Kia ora koutou.
Earlier this month, New Zealand's Police Commissioner Andrew Coster published an opinion piece in the NZ Herald sharing his frustration about criticism of the police's intelligence-gathering practices. Coster was concerned the police had been criticized for failing to undertake routine intelligence collection and for undertaking routine intelligence collection, in the same news cycle. His comments reflect increasing tension in New Zealand (and worldwide) between public expectations to be protected from harm and enjoy freedom from privacy intrusion. Coster questioned what trade-offs the community was prepared to make in the interests of safety.
These were fair and reasonable questions for the police commissioner to ask as part of a timely national conversation about the balance between privacy and security. Privacy is not — and should not be — absolute. However, he came under fire for his comments, which were described as a disingenuous attempt to deflect recent criticism about the photographing of innocent young Māori by police. A key point of contention for some was his comparison between those events and the police’s inability to detect threats from white supremacists, with a leading criminologist commenting that "[t]here is a reasonable expectation of privacy — a reasonable expectation from parents that their children won't be approached and photographed by strangers — that people posting about organising killings on the internet do not have."
The NZ privacy commissioner will officially weigh in on this conversation, having launched a joint inquiry with the Independent Police Conduct Authority into the police's photographing of innocent young Māori. Terms of reference for the inquiry include why the police decided to collect these photographs, whether the police's actions complied with the Privacy Act 2020 and other relevant laws, and, importantly, how the police ought to manage the collection of personal information in these circumstances. Fortunately, the privacy commissioner does not shy away from difficult conversations, and I have faith this inquiry will result in some fearlessly direct but pragmatic and balanced recommendations. A report is expected in September.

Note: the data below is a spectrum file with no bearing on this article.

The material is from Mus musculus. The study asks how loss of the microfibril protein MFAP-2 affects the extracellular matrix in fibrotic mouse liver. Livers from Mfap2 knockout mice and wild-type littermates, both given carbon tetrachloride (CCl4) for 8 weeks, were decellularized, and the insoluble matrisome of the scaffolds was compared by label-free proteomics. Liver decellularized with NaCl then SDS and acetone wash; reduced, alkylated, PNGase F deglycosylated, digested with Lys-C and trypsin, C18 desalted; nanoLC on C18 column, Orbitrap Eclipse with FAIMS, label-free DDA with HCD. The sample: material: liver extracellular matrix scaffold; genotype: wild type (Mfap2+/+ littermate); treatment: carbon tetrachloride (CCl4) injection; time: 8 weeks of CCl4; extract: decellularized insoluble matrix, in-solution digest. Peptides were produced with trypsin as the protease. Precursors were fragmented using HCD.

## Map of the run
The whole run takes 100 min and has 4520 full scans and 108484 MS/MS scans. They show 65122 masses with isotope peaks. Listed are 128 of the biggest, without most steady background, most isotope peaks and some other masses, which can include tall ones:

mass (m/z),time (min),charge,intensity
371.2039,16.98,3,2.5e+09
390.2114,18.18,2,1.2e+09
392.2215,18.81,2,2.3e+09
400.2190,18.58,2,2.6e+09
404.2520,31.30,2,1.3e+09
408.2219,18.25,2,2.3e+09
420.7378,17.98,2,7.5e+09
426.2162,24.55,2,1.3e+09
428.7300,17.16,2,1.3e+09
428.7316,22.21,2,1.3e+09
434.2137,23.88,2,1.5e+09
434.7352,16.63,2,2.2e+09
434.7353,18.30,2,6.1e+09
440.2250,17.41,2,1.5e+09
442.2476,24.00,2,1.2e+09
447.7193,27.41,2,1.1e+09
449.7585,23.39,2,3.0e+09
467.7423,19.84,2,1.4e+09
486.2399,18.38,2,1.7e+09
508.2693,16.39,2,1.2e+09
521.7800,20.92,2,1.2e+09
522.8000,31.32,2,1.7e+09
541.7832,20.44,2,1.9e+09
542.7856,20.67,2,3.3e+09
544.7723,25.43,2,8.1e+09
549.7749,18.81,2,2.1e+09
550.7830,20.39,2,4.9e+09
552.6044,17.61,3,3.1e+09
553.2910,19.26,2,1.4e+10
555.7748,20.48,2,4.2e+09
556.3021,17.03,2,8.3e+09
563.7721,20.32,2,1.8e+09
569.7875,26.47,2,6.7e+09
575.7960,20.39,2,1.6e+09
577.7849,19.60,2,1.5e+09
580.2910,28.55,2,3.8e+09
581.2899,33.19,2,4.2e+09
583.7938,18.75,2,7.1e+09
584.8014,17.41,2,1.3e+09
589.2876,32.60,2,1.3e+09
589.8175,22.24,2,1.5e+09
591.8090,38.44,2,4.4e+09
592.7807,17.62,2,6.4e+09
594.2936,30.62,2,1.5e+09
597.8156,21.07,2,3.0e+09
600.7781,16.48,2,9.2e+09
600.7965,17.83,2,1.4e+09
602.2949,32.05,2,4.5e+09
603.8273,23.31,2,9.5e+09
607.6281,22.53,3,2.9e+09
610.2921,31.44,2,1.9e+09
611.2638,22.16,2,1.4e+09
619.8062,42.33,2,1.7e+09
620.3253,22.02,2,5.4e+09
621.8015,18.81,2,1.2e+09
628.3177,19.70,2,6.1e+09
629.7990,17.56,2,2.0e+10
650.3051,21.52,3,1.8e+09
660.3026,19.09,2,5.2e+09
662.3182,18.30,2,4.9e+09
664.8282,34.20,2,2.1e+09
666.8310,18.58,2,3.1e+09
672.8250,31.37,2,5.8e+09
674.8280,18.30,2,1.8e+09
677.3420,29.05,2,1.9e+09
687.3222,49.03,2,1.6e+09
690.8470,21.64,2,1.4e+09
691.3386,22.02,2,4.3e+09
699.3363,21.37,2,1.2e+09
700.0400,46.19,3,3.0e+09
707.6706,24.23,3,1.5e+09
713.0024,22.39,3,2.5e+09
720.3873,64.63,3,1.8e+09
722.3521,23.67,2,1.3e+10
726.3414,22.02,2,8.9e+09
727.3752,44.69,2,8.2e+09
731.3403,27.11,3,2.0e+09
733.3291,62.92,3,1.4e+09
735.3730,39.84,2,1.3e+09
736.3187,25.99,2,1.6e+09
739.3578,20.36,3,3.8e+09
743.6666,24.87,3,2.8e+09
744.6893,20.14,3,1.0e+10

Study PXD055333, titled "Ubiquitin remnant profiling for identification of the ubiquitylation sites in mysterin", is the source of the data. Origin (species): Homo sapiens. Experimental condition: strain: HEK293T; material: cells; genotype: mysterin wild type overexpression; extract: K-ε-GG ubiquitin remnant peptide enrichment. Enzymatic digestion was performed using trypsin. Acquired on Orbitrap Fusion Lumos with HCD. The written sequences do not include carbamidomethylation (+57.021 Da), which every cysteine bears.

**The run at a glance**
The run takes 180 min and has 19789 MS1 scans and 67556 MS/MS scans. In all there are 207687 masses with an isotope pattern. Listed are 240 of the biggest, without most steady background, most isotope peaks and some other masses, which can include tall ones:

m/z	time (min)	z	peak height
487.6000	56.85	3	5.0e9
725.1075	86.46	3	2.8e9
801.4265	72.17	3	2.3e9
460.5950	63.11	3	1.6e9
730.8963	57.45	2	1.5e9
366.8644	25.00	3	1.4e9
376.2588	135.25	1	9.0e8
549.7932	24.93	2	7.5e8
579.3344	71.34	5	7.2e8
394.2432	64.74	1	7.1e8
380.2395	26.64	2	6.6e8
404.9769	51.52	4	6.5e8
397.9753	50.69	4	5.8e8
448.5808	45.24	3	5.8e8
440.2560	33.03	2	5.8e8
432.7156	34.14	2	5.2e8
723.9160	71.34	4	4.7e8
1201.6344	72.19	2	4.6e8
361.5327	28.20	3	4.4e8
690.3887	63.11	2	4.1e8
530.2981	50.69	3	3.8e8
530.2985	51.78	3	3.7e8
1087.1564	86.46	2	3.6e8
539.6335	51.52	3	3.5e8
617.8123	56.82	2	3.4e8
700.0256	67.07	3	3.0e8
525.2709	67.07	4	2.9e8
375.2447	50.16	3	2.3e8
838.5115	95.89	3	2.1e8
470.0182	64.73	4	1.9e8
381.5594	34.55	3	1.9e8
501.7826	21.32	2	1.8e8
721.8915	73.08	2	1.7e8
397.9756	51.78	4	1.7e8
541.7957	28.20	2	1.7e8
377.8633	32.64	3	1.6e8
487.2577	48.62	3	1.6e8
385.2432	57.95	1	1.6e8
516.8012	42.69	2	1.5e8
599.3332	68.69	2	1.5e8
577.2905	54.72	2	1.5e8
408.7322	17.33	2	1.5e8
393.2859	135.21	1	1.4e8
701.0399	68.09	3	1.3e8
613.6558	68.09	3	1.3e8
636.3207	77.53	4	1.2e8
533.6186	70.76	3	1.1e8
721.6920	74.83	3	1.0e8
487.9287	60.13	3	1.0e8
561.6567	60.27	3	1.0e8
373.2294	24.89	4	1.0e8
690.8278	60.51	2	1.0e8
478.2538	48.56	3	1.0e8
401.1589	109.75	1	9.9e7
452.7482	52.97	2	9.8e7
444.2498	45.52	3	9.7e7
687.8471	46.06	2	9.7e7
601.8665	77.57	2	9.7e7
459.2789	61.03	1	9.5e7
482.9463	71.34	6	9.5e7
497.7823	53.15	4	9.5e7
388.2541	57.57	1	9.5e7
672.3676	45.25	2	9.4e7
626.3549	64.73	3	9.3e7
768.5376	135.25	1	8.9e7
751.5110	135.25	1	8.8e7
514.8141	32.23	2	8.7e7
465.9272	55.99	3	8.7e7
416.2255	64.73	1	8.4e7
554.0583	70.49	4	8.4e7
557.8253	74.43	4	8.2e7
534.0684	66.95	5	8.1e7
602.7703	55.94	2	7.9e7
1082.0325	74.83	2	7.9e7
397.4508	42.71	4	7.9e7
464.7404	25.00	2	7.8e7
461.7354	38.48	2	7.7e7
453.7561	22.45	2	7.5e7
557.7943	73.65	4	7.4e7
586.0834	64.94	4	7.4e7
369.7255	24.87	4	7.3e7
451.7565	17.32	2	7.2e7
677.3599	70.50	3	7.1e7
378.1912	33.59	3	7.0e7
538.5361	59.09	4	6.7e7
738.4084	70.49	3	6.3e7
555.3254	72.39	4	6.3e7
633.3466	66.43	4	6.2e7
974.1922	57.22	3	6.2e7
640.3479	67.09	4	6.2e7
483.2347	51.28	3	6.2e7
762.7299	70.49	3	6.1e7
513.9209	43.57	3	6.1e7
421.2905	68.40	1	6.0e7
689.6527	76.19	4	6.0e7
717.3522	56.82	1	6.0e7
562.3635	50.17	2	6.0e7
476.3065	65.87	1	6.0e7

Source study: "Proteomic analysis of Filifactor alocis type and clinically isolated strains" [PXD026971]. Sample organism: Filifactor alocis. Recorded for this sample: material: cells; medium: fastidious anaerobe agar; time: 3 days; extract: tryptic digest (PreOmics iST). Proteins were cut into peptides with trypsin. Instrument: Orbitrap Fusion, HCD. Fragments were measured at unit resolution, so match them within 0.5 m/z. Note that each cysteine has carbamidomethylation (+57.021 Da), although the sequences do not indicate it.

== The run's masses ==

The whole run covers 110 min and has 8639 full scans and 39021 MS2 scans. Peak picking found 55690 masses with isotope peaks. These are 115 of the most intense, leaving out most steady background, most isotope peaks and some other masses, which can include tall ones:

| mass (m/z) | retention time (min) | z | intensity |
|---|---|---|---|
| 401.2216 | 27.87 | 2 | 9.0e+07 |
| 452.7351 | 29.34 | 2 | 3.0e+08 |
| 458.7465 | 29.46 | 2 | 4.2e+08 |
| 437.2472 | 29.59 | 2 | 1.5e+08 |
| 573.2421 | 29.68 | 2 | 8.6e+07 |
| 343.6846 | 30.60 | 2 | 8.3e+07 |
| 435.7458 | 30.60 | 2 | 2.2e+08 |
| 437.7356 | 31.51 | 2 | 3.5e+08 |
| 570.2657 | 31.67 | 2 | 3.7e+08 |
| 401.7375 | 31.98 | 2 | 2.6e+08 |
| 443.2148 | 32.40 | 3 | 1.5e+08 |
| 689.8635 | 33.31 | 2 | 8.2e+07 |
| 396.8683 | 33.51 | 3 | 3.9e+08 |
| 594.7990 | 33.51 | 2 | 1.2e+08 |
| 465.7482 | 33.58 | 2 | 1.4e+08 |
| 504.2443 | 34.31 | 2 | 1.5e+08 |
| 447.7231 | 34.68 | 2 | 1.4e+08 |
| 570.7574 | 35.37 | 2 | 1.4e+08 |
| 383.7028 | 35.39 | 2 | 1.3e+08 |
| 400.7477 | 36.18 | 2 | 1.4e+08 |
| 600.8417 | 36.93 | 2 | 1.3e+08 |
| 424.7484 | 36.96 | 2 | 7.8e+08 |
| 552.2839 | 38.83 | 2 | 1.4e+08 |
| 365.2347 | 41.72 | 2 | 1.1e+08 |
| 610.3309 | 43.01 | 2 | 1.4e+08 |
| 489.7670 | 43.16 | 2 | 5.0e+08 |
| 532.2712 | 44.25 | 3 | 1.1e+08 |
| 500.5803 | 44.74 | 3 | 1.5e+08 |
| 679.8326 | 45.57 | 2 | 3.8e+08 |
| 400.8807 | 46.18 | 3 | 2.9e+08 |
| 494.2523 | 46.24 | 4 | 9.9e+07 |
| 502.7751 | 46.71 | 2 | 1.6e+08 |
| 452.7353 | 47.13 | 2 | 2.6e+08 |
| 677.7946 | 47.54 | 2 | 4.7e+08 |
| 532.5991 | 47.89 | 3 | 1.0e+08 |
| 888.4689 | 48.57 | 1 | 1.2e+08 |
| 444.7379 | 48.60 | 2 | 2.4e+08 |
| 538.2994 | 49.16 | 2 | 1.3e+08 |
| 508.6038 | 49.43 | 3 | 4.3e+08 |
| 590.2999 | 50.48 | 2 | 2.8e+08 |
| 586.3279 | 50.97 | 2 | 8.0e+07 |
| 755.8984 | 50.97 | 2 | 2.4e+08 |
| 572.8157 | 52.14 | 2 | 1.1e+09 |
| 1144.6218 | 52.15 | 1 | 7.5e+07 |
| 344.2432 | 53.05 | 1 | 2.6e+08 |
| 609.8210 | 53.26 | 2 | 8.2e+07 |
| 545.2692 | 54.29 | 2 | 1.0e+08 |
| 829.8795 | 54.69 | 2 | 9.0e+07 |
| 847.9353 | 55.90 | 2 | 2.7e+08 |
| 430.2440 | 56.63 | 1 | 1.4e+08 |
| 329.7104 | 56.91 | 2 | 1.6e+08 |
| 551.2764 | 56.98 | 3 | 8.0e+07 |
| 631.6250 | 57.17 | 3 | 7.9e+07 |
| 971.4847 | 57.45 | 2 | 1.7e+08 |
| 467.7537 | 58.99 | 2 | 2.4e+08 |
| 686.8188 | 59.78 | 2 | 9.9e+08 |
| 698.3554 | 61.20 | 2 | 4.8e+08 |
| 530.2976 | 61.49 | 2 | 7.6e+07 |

Speaking of important conversations, despite ongoing COVID-19 restrictions, IAPP is optimistically pressing on with plans for privacy events in 2021. A call for proposals for the IAPP Asia Privacy Forum closes 18 April. A call for proposals for the IAPP ANZ Summit is also now out, and I would encourage colleagues in the region to make submissions to participate in what could be one of the first and only in-person events in 2021. The IAPP intends at this point to hold the ANZ Summit in Sydney 9 to 10 Nov. I for one am eagerly anticipating this great event. On 25 March, our Auckland KnowledgeNet chapter will host its first in-person event for 2021. Join us at the event or online to hear Incident Response Solutions Director Campbell McKenzie's not-very-technical update on the cybersecurity threat landscape.
Finally, IAPP certification classes in NZ continue to fill — check out the IAPP Store for upcoming CIPM and CIPT training courses in Wellington. This shows a growing national interest from privacy professionals in broadening their skills and credentials. We would be interested in understanding more about the demand for IAPP certification training in centers other than Wellington or Auckland, particularly whether our South Island members would take up opportunities for local offerings in Christchurch. If you have any views on this, please let me know by email.
Enjoy the digest, and stay safe and well.
Ngā mihi nui,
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